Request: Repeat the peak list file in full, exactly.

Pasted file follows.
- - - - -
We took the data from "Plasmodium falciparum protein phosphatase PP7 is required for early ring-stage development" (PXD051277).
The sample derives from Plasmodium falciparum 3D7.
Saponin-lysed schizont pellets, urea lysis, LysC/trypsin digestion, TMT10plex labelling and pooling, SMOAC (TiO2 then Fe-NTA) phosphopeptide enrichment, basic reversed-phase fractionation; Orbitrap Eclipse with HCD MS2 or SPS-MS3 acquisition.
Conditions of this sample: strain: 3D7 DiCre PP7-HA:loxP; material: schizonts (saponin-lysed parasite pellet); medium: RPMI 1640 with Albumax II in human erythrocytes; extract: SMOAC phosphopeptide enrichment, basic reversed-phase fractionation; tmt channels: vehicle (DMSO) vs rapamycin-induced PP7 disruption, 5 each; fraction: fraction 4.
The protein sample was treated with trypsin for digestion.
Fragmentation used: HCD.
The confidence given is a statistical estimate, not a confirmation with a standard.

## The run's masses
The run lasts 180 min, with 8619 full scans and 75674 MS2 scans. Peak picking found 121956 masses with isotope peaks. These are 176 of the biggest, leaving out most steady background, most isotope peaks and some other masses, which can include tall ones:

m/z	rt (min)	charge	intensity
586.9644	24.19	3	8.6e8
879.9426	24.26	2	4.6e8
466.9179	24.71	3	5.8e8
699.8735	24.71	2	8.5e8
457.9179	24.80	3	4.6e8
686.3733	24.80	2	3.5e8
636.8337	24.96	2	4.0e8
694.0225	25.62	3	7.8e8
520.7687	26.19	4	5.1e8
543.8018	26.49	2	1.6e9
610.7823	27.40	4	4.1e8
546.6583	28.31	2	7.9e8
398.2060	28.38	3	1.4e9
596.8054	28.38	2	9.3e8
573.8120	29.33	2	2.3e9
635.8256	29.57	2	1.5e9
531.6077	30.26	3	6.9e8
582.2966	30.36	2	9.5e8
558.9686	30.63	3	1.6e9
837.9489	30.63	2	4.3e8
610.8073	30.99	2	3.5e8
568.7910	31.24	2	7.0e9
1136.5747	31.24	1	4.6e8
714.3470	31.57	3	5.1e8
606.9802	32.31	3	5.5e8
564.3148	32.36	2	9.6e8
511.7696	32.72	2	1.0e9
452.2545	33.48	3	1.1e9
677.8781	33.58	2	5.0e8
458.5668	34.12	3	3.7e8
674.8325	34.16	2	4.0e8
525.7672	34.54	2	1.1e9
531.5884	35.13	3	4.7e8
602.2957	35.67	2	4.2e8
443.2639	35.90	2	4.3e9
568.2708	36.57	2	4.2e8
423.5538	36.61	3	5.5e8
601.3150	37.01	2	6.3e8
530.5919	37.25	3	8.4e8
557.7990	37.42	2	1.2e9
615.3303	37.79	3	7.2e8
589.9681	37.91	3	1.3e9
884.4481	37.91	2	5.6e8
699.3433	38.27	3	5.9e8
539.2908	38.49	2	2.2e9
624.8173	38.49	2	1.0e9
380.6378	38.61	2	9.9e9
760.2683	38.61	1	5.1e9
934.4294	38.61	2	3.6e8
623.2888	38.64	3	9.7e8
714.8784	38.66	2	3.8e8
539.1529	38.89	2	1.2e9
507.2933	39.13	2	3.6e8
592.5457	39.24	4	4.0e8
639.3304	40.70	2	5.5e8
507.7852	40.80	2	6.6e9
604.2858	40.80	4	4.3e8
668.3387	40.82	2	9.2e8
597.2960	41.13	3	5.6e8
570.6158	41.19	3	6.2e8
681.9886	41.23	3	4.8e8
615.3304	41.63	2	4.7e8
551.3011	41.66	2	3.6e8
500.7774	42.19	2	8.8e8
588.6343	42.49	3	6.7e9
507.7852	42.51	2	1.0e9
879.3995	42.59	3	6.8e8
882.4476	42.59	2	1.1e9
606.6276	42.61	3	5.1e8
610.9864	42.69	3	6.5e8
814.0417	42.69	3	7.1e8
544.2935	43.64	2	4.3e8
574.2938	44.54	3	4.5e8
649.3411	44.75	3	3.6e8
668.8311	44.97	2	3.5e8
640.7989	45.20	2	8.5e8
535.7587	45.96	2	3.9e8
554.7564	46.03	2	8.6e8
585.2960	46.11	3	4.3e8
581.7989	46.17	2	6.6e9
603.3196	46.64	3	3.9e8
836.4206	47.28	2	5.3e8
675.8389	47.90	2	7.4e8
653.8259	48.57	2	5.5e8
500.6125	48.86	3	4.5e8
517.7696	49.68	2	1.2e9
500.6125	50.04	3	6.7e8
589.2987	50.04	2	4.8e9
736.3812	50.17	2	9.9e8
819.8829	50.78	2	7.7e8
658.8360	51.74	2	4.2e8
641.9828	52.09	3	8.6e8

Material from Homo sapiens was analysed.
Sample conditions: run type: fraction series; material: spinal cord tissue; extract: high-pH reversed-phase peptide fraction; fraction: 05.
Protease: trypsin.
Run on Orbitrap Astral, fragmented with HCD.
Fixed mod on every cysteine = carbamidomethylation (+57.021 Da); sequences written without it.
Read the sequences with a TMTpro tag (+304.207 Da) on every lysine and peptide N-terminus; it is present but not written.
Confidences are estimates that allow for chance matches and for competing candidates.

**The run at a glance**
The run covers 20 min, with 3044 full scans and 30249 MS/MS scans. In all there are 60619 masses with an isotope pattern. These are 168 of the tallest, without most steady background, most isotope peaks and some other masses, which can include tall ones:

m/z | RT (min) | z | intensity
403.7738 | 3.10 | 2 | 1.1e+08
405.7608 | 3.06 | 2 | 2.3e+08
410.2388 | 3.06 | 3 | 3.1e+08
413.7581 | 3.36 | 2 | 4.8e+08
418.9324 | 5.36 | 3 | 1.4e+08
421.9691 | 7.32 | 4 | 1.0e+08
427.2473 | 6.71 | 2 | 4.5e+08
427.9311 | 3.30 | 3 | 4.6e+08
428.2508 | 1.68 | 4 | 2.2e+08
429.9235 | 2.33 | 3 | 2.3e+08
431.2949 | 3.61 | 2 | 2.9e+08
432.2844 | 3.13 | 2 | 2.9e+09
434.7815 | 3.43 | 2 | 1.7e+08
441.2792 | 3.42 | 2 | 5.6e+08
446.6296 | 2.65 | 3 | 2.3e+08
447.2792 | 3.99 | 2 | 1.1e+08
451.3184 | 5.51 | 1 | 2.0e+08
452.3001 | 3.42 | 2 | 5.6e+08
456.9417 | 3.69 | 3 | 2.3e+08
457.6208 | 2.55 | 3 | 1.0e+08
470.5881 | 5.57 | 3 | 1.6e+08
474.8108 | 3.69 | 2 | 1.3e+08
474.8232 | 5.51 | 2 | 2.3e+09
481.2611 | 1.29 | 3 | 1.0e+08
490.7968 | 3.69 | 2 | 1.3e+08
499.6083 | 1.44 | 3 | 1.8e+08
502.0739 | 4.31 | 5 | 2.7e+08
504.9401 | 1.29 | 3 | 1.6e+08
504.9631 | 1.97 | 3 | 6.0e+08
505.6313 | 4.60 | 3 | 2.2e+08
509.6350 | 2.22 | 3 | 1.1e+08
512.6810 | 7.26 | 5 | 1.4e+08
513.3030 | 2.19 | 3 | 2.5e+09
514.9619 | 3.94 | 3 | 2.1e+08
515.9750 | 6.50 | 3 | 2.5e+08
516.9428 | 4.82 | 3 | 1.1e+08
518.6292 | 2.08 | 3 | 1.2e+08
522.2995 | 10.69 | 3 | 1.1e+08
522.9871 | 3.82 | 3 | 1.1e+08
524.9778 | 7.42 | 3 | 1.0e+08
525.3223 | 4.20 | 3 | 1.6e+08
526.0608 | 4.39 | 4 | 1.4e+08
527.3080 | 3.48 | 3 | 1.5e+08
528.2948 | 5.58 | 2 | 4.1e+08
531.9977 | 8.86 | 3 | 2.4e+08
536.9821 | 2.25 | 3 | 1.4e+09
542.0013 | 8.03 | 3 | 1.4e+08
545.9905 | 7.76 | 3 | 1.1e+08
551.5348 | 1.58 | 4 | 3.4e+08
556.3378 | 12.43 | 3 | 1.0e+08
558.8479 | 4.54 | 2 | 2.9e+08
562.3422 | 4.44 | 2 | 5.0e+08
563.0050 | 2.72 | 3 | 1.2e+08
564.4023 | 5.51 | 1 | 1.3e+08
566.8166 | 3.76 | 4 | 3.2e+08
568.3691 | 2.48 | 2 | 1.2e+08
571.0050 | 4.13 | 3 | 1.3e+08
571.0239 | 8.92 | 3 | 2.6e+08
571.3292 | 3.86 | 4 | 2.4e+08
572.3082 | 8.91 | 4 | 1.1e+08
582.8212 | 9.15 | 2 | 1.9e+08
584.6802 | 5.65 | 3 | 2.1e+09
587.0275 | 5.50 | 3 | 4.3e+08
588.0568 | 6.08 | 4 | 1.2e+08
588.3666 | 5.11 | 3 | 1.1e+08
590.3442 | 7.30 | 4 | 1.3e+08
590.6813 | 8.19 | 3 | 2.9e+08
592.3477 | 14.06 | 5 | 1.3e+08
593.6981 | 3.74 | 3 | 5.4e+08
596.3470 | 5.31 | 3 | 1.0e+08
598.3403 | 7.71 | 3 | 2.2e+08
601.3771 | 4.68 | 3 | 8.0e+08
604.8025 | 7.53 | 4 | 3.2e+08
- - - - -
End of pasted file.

We took the data from "Plasmodium falciparum protein phosphatase PP7 is required for early ring-stage development" (PXD051277).
The sample derives from Plasmodium falciparum 3D7.
Saponin-lysed schizont pellets, urea lysis, LysC/trypsin digestion, TMT10plex labelling and pooling, SMOAC (TiO2 then Fe-NTA) phosphopeptide enrichment, basic reversed-phase fractionation; Orbitrap Eclipse with HCD MS2 or SPS-MS3 acquisition.
Conditions of this sample: strain: 3D7 DiCre PP7-HA:loxP; material: schizonts (saponin-lysed parasite pellet); medium: RPMI 1640 with Albumax II in human erythrocytes; extract: SMOAC phosphopeptide enrichment, basic reversed-phase fractionation; tmt channels: vehicle (DMSO) vs rapamycin-induced PP7 disruption, 5 each; fraction: fraction 4.
The protein sample was treated with trypsin for digestion.
Fragmentation used: HCD.
The confidence given is a statistical estimate, not a confirmation with a standard.

## The run's masses
The run lasts 180 min, with 8619 full scans and 75674 MS2 scans. Peak picking found 121956 masses with isotope peaks. These are 176 of the biggest, leaving out most steady background, most isotope peaks and some other masses, which can include tall ones:

m/z	rt (min)	charge	intensity
586.9644	24.19	3	8.6e8
879.9426	24.26	2	4.6e8
466.9179	24.71	3	5.8e8
699.8735	24.71	2	8.5e8
457.9179	24.80	3	4.6e8
686.3733	24.80	2	3.5e8
636.8337	24.96	2	4.0e8
694.0225	25.62	3	7.8e8
520.7687	26.19	4	5.1e8
543.8018	26.49	2	1.6e9
610.7823	27.40	4	4.1e8
546.6583	28.31	2	7.9e8
398.2060	28.38	3	1.4e9
596.8054	28.38	2	9.3e8
573.8120	29.33	2	2.3e9
635.8256	29.57	2	1.5e9
531.6077	30.26	3	6.9e8
582.2966	30.36	2	9.5e8
558.9686	30.63	3	1.6e9
837.9489	30.63	2	4.3e8
610.8073	30.99	2	3.5e8
568.7910	31.24	2	7.0e9
1136.5747	31.24	1	4.6e8
714.3470	31.57	3	5.1e8
606.9802	32.31	3	5.5e8
564.3148	32.36	2	9.6e8
511.7696	32.72	2	1.0e9
452.2545	33.48	3	1.1e9
677.8781	33.58	2	5.0e8
458.5668	34.12	3	3.7e8
674.8325	34.16	2	4.0e8
525.7672	34.54	2	1.1e9
531.5884	35.13	3	4.7e8
602.2957	35.67	2	4.2e8
443.2639	35.90	2	4.3e9
568.2708	36.57	2	4.2e8
423.5538	36.61	3	5.5e8
601.3150	37.01	2	6.3e8
530.5919	37.25	3	8.4e8
557.7990	37.42	2	1.2e9
615.3303	37.79	3	7.2e8
589.9681	37.91	3	1.3e9
884.4481	37.91	2	5.6e8
699.3433	38.27	3	5.9e8
539.2908	38.49	2	2.2e9
624.8173	38.49	2	1.0e9
380.6378	38.61	2	9.9e9
760.2683	38.61	1	5.1e9
934.4294	38.61	2	3.6e8
623.2888	38.64	3	9.7e8
714.8784	38.66	2	3.8e8
539.1529	38.89	2	1.2e9
507.2933	39.13	2	3.6e8
592.5457	39.24	4	4.0e8
639.3304	40.70	2	5.5e8
507.7852	40.80	2	6.6e9
604.2858	40.80	4	4.3e8
668.3387	40.82	2	9.2e8
597.2960	41.13	3	5.6e8
570.6158	41.19	3	6.2e8
681.9886	41.23	3	4.8e8
615.3304	41.63	2	4.7e8
551.3011	41.66	2	3.6e8
500.7774	42.19	2	8.8e8
588.6343	42.49	3	6.7e9
507.7852	42.51	2	1.0e9
879.3995	42.59	3	6.8e8
882.4476	42.59	2	1.1e9
606.6276	42.61	3	5.1e8
610.9864	42.69	3	6.5e8
814.0417	42.69	3	7.1e8
544.2935	43.64	2	4.3e8
574.2938	44.54	3	4.5e8
649.3411	44.75	3	3.6e8
668.8311	44.97	2	3.5e8
640.7989	45.20	2	8.5e8
535.7587	45.96	2	3.9e8
554.7564	46.03	2	8.6e8
585.2960	46.11	3	4.3e8
581.7989	46.17	2	6.6e9
603.3196	46.64	3	3.9e8
836.4206	47.28	2	5.3e8
675.8389	47.90	2	7.4e8
653.8259	48.57	2	5.5e8
500.6125	48.86	3	4.5e8
517.7696	49.68	2	1.2e9
500.6125	50.04	3	6.7e8
589.2987	50.04	2	4.8e9
736.3812	50.17	2	9.9e8
819.8829	50.78	2	7.7e8
658.8360	51.74	2	4.2e8
641.9828	52.09	3	8.6e8

Material from Homo sapiens was analysed.
Sample conditions: run type: fraction series; material: spinal cord tissue; extract: high-pH reversed-phase peptide fraction; fraction: 05.
Protease: trypsin.
Run on Orbitrap Astral, fragmented with HCD.
Fixed mod on every cysteine = carbamidomethylation (+57.021 Da); sequences written without it.
Read the sequences with a TMTpro tag (+304.207 Da) on every lysine and peptide N-terminus; it is present but not written.
Confidences are estimates that allow for chance matches and for competing candidates.

**The run at a glance**
The run covers 20 min, with 3044 full scans and 30249 MS/MS scans. In all there are 60619 masses with an isotope pattern. These are 168 of the tallest, without most steady background, most isotope peaks and some other masses, which can include tall ones:

m/z | RT (min) | z | intensity
403.7738 | 3.10 | 2 | 1.1e+08
405.7608 | 3.06 | 2 | 2.3e+08
410.2388 | 3.06 | 3 | 3.1e+08
413.7581 | 3.36 | 2 | 4.8e+08
418.9324 | 5.36 | 3 | 1.4e+08
421.9691 | 7.32 | 4 | 1.0e+08
427.2473 | 6.71 | 2 | 4.5e+08
427.9311 | 3.30 | 3 | 4.6e+08
428.2508 | 1.68 | 4 | 2.2e+08
429.9235 | 2.33 | 3 | 2.3e+08
431.2949 | 3.61 | 2 | 2.9e+08
432.2844 | 3.13 | 2 | 2.9e+09
434.7815 | 3.43 | 2 | 1.7e+08
441.2792 | 3.42 | 2 | 5.6e+08
446.6296 | 2.65 | 3 | 2.3e+08
447.2792 | 3.99 | 2 | 1.1e+08
451.3184 | 5.51 | 1 | 2.0e+08
452.3001 | 3.42 | 2 | 5.6e+08
456.9417 | 3.69 | 3 | 2.3e+08
457.6208 | 2.55 | 3 | 1.0e+08
470.5881 | 5.57 | 3 | 1.6e+08
474.8108 | 3.69 | 2 | 1.3e+08
474.8232 | 5.51 | 2 | 2.3e+09
481.2611 | 1.29 | 3 | 1.0e+08
490.7968 | 3.69 | 2 | 1.3e+08
499.6083 | 1.44 | 3 | 1.8e+08
502.0739 | 4.31 | 5 | 2.7e+08
504.9401 | 1.29 | 3 | 1.6e+08
504.9631 | 1.97 | 3 | 6.0e+08
505.6313 | 4.60 | 3 | 2.2e+08
509.6350 | 2.22 | 3 | 1.1e+08
512.6810 | 7.26 | 5 | 1.4e+08
513.3030 | 2.19 | 3 | 2.5e+09
514.9619 | 3.94 | 3 | 2.1e+08
515.9750 | 6.50 | 3 | 2.5e+08
516.9428 | 4.82 | 3 | 1.1e+08
518.6292 | 2.08 | 3 | 1.2e+08
522.2995 | 10.69 | 3 | 1.1e+08
522.9871 | 3.82 | 3 | 1.1e+08
524.9778 | 7.42 | 3 | 1.0e+08
525.3223 | 4.20 | 3 | 1.6e+08
526.0608 | 4.39 | 4 | 1.4e+08
527.3080 | 3.48 | 3 | 1.5e+08
528.2948 | 5.58 | 2 | 4.1e+08
531.9977 | 8.86 | 3 | 2.4e+08
536.9821 | 2.25 | 3 | 1.4e+09
542.0013 | 8.03 | 3 | 1.4e+08
545.9905 | 7.76 | 3 | 1.1e+08
551.5348 | 1.58 | 4 | 3.4e+08
556.3378 | 12.43 | 3 | 1.0e+08
558.8479 | 4.54 | 2 | 2.9e+08
562.3422 | 4.44 | 2 | 5.0e+08
563.0050 | 2.72 | 3 | 1.2e+08
564.4023 | 5.51 | 1 | 1.3e+08
566.8166 | 3.76 | 4 | 3.2e+08
568.3691 | 2.48 | 2 | 1.2e+08
571.0050 | 4.13 | 3 | 1.3e+08
571.0239 | 8.92 | 3 | 2.6e+08
571.3292 | 3.86 | 4 | 2.4e+08
572.3082 | 8.91 | 4 | 1.1e+08
582.8212 | 9.15 | 2 | 1.9e+08
584.6802 | 5.65 | 3 | 2.1e+09
587.0275 | 5.50 | 3 | 4.3e+08
588.0568 | 6.08 | 4 | 1.2e+08
588.3666 | 5.11 | 3 | 1.1e+08
590.3442 | 7.30 | 4 | 1.3e+08
590.6813 | 8.19 | 3 | 2.9e+08
592.3477 | 14.06 | 5 | 1.3e+08
593.6981 | 3.74 | 3 | 5.4e+08
596.3470 | 5.31 | 3 | 1.0e+08
598.3403 | 7.71 | 3 | 2.2e+08
601.3771 | 4.68 | 3 | 8.0e+08
604.8025 | 7.53 | 4 | 3.2e+08